Sanders Supports "Corporate Patriotism"
“We need to re-instill an ethic of corporate patriotism.” While this may sound something Donald Trump would say, it was Bernie Sanders.
December 03, 2016
Everyone is talking about the deal that Donald Trump recently made with United Technologies, a corporation that owns the air conditioning company — Carrier. According to reports, Carrier planned to outsource 2,100 jobs to Mexico, but after negotiations with Trump, decided to keep 1,000 of those jobs in the United States. After a month of bad press about his cabinet picks, Trump is using these numbers as evidence that he will make good on his promise to bring back manufacturing jobs. In return, Trump will provide United Technologies with tax and regulatory favors. Trump is touting this as a victory for the working class, although 1,000 people will still lose their jobs. Clearly it is not a victory, and the tax cuts provided to United Technologies mean that the working class will continue to have to carry the weight of the sluggish economy on their shoulders.
On December 1, Bernie Sanders published a scandalous response to these events. The title of the article is “Carrier just showed corporations how to beat Donald Trump”, as if Trump and corporations were somehow in opposition. Sanders’ argument is that Carrier manipulated Trump into providing tax subsidies by putting 2,100 workers’ jobs on the line, and that now corporations across America will follow the same pattern. He says, “United Technologies took Trump hostage and won. And that should send a shock wave of fear through all workers across the country.” Again, Sanders positions Trump and corporations as antagonists—so much so that Trump was “held hostage” by a corporation and thereby forced to give tax breaks. This analysis makes it seem like Trump and corporations have not always been on the same side, united against the working class. A “shock wave of fear” of a Trump Presidency has in fact shaken most of the American working class, who did not vote for Donald Trump (many did not vote at all).
In the election, Trump rallie against the Wall Street elites and the Washington establishment, vowing to “drain the swamp”. Without a doubt, all the major corporations backed Clinton in the election and Trump’s plans may ruffle some corporate feathers. Pro-globalization elites who seek cheap labor in other countries would not support Trump’s plans to, for example, eliminate free trade treaties and increase taxes on Chinese products. Furthermore, Trump made promises to working class voters in the election—that America would re-industrialize and they would get their jobs back. However, as any progressive person can see, Trump, the billionaire, plans to govern in the interest of the ruling class. So, it should be no surprise that he is providing tax cuts and regulatory favors to corporations. Trump and the rest of the billionaire class may have some disagreements, but both agree that corporate profits must be protected at the expense of the working class.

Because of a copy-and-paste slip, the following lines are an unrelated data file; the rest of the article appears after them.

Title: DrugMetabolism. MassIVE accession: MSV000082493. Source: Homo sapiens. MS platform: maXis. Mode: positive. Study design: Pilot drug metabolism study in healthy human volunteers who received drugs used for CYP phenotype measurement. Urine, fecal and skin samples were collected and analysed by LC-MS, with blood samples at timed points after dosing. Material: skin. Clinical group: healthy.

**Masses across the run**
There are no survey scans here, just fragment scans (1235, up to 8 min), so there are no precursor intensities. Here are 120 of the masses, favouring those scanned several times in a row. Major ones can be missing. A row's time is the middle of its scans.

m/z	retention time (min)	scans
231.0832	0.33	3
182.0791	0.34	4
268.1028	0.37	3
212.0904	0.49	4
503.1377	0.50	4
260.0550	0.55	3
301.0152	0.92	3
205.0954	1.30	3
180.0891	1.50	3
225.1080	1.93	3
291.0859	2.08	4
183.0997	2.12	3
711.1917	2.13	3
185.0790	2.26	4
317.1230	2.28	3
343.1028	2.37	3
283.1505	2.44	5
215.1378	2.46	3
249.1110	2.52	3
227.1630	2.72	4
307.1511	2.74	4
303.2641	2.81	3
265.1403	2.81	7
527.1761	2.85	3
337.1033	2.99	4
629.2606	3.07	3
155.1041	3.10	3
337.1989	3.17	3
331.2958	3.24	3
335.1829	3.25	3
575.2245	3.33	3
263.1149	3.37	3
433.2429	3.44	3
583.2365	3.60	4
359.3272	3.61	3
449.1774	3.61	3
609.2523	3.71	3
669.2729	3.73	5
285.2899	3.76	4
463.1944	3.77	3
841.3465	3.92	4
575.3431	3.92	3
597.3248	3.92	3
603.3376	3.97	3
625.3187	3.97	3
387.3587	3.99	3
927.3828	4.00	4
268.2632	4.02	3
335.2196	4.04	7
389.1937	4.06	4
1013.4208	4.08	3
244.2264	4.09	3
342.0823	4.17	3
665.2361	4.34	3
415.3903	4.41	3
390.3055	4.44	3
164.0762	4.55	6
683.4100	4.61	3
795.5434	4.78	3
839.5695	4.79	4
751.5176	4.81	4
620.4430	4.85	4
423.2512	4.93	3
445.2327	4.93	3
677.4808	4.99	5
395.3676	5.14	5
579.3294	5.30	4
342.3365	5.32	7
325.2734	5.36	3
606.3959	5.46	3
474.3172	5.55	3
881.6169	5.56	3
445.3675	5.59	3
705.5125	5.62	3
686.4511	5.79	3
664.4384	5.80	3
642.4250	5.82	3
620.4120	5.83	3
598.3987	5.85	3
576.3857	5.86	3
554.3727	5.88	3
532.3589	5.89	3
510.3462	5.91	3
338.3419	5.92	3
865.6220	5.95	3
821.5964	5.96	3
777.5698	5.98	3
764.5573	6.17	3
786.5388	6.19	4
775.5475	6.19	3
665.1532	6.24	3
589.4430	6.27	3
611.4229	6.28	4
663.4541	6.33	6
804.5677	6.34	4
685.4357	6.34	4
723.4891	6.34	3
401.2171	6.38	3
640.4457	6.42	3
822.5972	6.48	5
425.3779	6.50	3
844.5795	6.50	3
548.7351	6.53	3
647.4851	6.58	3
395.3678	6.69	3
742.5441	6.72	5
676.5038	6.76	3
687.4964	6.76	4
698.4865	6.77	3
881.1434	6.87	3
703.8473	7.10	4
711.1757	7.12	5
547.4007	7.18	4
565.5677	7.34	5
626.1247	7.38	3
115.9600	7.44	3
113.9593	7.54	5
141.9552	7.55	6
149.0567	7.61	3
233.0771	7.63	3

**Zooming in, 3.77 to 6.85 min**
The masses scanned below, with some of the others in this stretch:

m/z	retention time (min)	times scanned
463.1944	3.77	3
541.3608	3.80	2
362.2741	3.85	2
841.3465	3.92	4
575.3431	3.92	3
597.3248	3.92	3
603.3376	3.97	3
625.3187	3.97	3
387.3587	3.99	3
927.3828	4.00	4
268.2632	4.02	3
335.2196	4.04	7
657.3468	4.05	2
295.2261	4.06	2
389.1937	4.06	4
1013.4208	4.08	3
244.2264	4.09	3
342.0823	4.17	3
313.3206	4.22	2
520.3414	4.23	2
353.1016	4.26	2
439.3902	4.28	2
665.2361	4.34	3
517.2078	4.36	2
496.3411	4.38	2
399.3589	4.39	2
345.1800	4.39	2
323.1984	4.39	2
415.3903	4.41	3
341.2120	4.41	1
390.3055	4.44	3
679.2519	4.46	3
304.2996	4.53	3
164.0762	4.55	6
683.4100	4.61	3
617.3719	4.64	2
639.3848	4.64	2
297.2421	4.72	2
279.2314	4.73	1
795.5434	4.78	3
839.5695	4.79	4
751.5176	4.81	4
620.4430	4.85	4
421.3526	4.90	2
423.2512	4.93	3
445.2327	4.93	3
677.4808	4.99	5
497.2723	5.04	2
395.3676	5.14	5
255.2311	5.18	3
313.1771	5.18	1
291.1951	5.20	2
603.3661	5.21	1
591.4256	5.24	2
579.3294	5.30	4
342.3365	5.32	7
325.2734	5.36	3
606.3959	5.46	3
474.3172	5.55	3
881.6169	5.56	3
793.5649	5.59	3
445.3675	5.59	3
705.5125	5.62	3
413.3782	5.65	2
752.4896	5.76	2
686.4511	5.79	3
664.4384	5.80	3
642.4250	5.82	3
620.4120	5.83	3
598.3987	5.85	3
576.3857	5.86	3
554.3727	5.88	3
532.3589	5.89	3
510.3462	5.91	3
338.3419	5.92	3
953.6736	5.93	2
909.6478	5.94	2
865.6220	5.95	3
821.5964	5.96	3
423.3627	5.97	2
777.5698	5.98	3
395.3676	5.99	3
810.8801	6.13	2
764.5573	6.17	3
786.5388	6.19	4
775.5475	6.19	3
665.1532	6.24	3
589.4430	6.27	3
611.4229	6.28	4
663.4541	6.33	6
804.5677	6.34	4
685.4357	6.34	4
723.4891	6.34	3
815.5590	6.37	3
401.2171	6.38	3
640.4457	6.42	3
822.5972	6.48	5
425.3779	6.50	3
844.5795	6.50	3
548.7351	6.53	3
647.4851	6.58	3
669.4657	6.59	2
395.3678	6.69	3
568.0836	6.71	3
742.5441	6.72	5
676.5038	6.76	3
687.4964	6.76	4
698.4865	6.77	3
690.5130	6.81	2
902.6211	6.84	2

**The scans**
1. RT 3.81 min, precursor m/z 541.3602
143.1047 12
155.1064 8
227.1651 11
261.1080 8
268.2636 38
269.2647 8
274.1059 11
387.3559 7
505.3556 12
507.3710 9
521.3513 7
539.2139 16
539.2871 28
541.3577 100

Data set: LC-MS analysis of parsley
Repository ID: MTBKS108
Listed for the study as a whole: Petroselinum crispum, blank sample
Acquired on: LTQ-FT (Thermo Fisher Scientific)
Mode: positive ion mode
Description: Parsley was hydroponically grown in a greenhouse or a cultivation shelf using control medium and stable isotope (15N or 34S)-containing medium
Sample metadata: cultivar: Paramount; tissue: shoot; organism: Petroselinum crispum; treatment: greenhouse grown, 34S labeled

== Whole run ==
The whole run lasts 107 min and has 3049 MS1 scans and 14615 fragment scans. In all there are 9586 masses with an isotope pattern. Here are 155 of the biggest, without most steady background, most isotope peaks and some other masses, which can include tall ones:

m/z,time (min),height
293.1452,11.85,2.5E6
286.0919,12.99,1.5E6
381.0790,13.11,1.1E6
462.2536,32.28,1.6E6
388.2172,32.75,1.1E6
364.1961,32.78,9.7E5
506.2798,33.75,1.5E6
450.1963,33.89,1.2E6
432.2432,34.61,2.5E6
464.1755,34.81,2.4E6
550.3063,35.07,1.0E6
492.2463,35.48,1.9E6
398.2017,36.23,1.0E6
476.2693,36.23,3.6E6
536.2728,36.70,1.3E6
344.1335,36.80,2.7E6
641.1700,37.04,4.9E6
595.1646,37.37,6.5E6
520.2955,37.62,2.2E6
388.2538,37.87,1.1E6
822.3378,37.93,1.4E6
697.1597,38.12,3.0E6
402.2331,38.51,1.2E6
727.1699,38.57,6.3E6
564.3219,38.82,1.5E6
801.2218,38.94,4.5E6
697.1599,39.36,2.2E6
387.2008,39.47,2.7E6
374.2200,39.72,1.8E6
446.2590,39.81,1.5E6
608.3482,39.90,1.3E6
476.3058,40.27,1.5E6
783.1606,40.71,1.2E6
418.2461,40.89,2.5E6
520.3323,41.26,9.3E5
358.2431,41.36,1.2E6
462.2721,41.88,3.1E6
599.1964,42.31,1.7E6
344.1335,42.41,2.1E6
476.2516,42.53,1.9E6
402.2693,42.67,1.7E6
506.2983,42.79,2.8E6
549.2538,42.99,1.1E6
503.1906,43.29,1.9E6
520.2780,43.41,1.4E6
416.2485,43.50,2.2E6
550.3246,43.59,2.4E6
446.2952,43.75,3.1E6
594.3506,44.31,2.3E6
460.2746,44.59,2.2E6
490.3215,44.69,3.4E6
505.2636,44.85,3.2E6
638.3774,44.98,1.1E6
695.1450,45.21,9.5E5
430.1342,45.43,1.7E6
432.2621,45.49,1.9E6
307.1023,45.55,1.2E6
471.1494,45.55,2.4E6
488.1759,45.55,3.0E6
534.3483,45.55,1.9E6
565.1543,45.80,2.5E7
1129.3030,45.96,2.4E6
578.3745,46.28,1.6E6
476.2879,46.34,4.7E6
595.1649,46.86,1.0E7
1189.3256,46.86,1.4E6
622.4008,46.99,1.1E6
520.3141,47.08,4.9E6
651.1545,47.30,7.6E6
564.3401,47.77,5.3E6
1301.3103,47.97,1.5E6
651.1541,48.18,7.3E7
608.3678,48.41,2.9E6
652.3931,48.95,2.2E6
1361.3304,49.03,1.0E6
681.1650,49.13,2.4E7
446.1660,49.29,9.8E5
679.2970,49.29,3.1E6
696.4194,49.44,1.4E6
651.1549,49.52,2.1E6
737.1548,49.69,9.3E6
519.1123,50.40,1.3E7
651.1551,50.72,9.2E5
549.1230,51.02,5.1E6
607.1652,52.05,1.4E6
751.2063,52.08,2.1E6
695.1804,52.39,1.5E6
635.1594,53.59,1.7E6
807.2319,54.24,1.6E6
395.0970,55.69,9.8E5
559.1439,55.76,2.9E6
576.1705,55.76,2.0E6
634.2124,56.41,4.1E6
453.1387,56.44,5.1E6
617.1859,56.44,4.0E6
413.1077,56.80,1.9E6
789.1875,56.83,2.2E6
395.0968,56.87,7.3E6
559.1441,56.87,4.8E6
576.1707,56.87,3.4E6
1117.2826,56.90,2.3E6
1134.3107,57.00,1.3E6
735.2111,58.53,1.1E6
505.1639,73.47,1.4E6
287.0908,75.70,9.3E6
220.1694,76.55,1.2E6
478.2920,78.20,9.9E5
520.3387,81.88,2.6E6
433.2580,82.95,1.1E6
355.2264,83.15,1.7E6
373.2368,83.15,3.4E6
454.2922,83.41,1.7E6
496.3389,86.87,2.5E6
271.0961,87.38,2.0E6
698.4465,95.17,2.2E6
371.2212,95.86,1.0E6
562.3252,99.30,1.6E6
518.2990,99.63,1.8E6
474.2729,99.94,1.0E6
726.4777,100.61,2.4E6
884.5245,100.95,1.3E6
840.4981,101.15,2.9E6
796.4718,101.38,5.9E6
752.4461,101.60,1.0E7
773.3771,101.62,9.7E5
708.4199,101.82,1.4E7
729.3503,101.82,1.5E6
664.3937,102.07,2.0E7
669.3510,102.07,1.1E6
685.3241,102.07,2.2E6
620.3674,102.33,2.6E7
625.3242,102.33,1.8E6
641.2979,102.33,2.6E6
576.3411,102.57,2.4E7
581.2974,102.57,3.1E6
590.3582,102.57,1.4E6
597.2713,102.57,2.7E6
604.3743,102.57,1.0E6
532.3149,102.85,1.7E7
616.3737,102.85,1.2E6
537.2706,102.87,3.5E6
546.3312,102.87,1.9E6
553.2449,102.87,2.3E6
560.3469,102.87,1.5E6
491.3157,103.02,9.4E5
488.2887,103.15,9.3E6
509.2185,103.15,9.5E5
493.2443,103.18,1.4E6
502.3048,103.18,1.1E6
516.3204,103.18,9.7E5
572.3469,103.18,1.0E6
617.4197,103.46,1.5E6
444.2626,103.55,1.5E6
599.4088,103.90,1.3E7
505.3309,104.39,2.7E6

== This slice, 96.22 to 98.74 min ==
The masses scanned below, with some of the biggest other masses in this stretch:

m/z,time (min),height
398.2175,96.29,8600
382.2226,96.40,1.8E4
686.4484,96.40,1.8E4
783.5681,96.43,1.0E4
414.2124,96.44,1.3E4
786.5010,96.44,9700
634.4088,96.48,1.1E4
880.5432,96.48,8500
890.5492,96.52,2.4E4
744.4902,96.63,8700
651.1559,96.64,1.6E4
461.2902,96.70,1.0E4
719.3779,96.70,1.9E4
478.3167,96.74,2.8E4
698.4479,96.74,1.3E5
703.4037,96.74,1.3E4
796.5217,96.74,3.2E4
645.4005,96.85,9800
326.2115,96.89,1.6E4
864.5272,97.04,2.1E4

What solution does Sanders provide to Trump’s deal-making? He says, “We need to re-instill an ethic of corporate patriotism.” This quote seems like something that Donald Trump would say, but instead, it was supposed socialist Bernie Sanders who said it. Sanders calls on workers to send a “loud and clear” message to corporations — fighting words! This loud and clear message is not Marx’s “workers of the world unite,” but rather a call for corporations to be more “patriotic” — pitting American workers against the global working class. It seems that Sanders is unclear on who the real enemy is, when he chooses to speak about corporate patriotism instead of international working class solidarity.
In this article, Sanders reiterates his initial support for any “worker friendly” initiatives the President-elect may have, suggesting hope in Trump at the exact moment that people all over the country have taken to the streets against him. Rather than denouncing Trump as an enemy of the working class, this “progressive,” anti-establishment symbol plans to give Trump a chance. This, of course, after months of campaigning for Clinton all but saying that Trump would bring about the apocalpyse. However, as Sanders concludes, “If Donald Trump won’t stand up for America’s working class, we must”— as if there was ever any doubt that Trump would put his Presidency at the service of the wealthy.
These statements by Sanders grossly mischaracterize Trump, implying that he could somehow reflect working class interests. They should dispel any illusion that Sanders is a socialist and fights for the working class.
Workers themselves have provided radical alternatives to bailouts and passivity. In the US and throughout the world, there are examples of workers taking over the factories and producing under worker control. In the US, the Republic Windows and Doors struggle is a famous example of this. In Argentina, factories like Zannon have been under work control for 15 years or MadyGraf for two. The way forward is not in Trump’s tax cuts for the wealthy, or in Sanders’ movement for corporate patriotism. The way forward is in these radical working class responses.